Plan B now costs $30 at McKinley

By Natalie Carino

After years of delay, Plan B finally received approval from the Food and Drug Administration for Plan B to become an over-the-counter drug.

Earlier in the semester, Plan B was available to students for no extra charge, but recent changes have required McKinley Health Center to charge for the emergency contraceptive. McKinley Health Center is now offering the non-prescription pill for $30 to fee-paying University students.

“When Plan B went over-the-counter, the manufacturer doubled its price. As a consequence, we’re no longer able to afford to offer it at no charge,” said Dr. David Lawrance, the medical director of McKinley Health, in an e-mail. “I am very disappointed with the manufacturer’s price increase, as there is no change in the medication, only in its packaging.”

Lauren Roman, junior in AHS, said she feels that while the price increase may deter some students from obtaining the emergency contraceptive, charging for Plan B is necessary.

“I feel there is only so much money to go around and I feel the University wouldn’t be able to subsidize the cost,” Roman said. “I think it would be nice if they didn’t have to charge, but $30 isn’t unreasonable.”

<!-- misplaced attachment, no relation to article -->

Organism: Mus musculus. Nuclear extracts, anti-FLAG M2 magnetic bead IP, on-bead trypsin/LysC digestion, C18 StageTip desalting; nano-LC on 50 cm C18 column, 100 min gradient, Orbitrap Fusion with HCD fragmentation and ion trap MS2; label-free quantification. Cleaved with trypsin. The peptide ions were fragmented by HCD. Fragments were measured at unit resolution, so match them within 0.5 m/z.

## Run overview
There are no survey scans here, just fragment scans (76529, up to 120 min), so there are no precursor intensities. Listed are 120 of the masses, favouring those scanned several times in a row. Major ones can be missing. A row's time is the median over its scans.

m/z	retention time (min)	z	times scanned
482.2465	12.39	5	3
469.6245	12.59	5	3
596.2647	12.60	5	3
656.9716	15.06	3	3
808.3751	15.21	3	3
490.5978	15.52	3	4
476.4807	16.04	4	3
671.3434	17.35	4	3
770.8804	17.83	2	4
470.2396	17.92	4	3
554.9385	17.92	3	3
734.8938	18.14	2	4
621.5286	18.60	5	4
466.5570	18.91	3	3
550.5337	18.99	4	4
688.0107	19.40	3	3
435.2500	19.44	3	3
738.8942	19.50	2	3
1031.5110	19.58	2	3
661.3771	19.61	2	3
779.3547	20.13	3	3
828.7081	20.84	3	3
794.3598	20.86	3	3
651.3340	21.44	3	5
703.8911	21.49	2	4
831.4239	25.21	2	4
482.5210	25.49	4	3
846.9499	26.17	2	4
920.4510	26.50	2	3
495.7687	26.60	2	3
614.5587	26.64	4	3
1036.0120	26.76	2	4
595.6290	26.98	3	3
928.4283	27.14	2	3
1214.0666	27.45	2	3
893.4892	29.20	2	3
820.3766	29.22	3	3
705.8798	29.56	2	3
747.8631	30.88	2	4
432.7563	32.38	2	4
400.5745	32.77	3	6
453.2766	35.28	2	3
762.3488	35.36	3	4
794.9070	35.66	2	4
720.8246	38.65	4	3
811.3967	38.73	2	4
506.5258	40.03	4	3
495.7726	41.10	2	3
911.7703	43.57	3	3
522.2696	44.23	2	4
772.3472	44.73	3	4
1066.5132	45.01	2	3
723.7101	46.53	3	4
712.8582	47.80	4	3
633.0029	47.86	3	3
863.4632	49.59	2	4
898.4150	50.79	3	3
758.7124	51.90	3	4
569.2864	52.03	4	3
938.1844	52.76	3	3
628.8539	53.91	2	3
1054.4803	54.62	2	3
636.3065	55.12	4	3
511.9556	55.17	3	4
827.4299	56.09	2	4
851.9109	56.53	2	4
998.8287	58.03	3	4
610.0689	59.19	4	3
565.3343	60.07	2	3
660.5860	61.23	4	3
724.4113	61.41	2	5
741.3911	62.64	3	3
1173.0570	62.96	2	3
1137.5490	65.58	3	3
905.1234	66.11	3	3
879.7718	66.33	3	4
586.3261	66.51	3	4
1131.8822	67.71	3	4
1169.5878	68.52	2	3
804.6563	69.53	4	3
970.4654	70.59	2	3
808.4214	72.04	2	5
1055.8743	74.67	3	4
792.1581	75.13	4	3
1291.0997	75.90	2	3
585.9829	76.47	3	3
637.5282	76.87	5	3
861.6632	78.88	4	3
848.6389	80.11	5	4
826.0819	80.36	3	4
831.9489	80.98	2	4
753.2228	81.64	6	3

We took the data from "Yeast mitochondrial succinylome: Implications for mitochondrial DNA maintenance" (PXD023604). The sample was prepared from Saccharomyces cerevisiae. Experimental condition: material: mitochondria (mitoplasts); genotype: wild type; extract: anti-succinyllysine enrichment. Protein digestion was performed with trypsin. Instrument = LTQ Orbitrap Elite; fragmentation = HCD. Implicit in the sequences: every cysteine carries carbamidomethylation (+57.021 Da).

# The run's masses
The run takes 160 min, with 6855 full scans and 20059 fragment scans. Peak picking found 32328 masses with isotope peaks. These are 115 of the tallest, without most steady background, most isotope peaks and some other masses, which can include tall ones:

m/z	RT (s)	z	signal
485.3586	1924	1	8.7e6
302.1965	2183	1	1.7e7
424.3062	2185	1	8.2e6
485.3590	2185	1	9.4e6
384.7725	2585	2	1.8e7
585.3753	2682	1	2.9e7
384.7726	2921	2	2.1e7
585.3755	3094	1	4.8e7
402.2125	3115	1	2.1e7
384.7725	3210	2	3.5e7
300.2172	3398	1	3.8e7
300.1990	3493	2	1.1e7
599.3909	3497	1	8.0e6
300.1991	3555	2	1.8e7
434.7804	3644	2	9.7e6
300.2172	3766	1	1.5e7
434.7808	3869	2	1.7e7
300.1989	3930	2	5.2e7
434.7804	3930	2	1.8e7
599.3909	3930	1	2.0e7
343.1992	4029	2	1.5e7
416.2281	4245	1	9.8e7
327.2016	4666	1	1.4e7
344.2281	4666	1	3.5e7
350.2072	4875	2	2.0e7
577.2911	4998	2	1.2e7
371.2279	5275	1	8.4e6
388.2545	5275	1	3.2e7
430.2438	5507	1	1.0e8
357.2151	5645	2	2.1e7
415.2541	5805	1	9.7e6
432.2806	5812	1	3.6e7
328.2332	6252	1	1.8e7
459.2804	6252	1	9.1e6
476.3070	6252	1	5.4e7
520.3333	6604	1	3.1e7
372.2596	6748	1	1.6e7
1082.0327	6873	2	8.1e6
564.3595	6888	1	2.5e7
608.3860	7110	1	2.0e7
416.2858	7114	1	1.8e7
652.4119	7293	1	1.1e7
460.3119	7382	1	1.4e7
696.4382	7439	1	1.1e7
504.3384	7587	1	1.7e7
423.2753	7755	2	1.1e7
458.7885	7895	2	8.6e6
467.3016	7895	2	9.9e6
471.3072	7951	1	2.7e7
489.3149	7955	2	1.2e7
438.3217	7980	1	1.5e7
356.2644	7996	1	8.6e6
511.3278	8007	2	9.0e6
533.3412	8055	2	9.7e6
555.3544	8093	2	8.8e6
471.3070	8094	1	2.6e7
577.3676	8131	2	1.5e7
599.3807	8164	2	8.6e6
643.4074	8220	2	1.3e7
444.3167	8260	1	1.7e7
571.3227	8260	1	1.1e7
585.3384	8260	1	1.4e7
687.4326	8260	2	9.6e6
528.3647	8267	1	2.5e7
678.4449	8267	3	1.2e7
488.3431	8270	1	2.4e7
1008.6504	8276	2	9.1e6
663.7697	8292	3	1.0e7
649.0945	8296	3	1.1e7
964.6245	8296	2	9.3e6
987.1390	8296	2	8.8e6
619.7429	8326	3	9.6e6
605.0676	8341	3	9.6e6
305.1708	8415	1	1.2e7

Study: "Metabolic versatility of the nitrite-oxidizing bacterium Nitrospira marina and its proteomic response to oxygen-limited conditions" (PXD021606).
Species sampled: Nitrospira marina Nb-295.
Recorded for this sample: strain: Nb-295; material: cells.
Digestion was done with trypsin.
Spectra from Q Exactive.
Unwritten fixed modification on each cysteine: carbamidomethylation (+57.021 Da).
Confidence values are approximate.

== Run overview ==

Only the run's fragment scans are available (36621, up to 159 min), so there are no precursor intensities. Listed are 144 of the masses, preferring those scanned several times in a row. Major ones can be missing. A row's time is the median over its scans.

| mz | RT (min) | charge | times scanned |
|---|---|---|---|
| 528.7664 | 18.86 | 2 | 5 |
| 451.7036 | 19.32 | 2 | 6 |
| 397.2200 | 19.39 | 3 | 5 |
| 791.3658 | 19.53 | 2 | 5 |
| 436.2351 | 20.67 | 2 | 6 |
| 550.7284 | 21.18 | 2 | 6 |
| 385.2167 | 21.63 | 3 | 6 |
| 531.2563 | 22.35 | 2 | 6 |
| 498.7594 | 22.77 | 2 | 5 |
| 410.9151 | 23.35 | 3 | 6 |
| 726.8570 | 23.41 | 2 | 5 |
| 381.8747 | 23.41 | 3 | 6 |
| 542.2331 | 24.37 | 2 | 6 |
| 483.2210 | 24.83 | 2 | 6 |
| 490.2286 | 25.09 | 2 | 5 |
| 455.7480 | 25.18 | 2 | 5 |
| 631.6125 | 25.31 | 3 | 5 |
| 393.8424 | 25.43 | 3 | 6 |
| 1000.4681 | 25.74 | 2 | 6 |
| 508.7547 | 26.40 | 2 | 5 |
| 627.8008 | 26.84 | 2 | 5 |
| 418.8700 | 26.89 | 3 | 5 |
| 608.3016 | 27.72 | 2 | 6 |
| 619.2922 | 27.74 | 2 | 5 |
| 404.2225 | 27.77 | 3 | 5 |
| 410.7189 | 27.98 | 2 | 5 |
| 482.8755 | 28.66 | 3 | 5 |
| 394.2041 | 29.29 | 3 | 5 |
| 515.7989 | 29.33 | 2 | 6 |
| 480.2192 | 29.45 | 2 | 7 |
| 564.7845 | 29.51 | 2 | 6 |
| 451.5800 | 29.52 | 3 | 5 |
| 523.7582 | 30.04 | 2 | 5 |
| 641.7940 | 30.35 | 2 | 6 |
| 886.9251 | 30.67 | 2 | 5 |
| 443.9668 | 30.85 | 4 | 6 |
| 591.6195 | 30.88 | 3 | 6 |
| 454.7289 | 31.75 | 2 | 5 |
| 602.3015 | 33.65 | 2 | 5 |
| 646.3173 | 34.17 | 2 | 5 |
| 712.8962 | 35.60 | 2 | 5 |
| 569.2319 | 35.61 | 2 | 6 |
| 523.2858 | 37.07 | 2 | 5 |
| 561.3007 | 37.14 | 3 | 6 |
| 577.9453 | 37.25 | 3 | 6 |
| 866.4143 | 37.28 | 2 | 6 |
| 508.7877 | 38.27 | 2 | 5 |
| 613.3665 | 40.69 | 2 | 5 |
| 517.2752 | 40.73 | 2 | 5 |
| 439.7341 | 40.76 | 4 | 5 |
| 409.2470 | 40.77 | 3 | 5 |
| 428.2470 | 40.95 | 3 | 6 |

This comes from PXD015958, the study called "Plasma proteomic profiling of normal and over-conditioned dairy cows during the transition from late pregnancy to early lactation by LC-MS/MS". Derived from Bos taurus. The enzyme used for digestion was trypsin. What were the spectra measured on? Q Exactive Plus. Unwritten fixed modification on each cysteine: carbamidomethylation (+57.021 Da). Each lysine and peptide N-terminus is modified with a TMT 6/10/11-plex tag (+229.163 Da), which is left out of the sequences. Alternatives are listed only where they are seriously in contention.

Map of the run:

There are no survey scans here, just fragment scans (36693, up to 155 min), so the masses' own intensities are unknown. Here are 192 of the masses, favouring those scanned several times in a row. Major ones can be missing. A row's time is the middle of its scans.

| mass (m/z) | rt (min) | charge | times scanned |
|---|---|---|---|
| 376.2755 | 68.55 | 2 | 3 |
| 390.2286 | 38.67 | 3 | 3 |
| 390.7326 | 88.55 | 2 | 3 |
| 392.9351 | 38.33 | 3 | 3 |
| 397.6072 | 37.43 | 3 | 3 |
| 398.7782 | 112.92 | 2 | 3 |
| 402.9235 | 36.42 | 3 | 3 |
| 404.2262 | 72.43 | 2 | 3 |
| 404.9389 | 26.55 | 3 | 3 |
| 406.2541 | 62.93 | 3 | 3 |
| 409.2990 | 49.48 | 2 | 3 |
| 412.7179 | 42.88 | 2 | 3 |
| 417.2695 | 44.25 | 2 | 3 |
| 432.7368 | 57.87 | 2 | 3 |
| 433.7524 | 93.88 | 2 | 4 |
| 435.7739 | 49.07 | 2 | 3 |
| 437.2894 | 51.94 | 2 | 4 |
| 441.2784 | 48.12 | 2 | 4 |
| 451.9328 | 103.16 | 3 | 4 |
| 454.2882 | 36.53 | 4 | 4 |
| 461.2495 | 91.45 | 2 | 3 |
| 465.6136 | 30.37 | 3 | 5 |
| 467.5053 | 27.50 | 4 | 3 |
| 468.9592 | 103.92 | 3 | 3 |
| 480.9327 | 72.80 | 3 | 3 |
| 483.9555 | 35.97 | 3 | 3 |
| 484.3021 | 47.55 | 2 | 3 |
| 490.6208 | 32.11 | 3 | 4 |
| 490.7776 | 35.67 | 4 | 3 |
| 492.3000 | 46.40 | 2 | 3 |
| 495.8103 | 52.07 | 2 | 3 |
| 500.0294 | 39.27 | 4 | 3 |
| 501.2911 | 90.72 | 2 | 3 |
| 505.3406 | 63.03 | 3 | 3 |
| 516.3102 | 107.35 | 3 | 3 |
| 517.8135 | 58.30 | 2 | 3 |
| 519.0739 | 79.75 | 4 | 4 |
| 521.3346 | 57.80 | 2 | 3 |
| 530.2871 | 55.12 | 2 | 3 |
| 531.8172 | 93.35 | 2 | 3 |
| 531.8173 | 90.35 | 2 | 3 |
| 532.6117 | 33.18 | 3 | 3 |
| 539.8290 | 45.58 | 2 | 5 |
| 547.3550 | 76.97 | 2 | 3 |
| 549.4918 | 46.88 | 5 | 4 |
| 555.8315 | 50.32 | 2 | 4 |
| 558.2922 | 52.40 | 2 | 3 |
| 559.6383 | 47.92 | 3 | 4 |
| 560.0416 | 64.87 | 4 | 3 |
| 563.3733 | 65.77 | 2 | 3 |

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Plan B can only be obtained by people 18 years or older without a prescription at McKinley Health Center, and throughout the state of Illinois. Women younger than the age of 18 must have a prescription to receive the emergency contraceptive.

“The over-the-counter status of Plan B at pharmacies will provide much greater access to women who need it, no matter where in the United States they happen to be,” Lawrance said.

Women who are unable to pay the $30 fee at McKinley Health Center can still obtain Plan B by speaking with a nurse or provider.

According to the Food and Drug Administration’s Web site, Plan B is composed of a synthetic hormone that is also used in birth control pills. Plan B comes in two pills; the first tablet must be taken as soon as possible within 72 hours of unprotected sex. The second tablet must be taken 12 hours after the first tablet was taken. Plan B works by preventing ovulation or fertilization.

Plan B reduces the risk of pregnancy by 89 percent, when taken after one act of unprotected sex. Plan B, however, does not reduce the risk of acquiring a sexually transmitted disease.

“I do want to stress that Plan B is not a very effective form of birth control, not nearly as good as a condom when used correctly,” Lawrance said.

The Food and Drug Administration reports that 23 percent of users will experience nausea, 18 percent abdominal pain and 17 percent will experience a headache.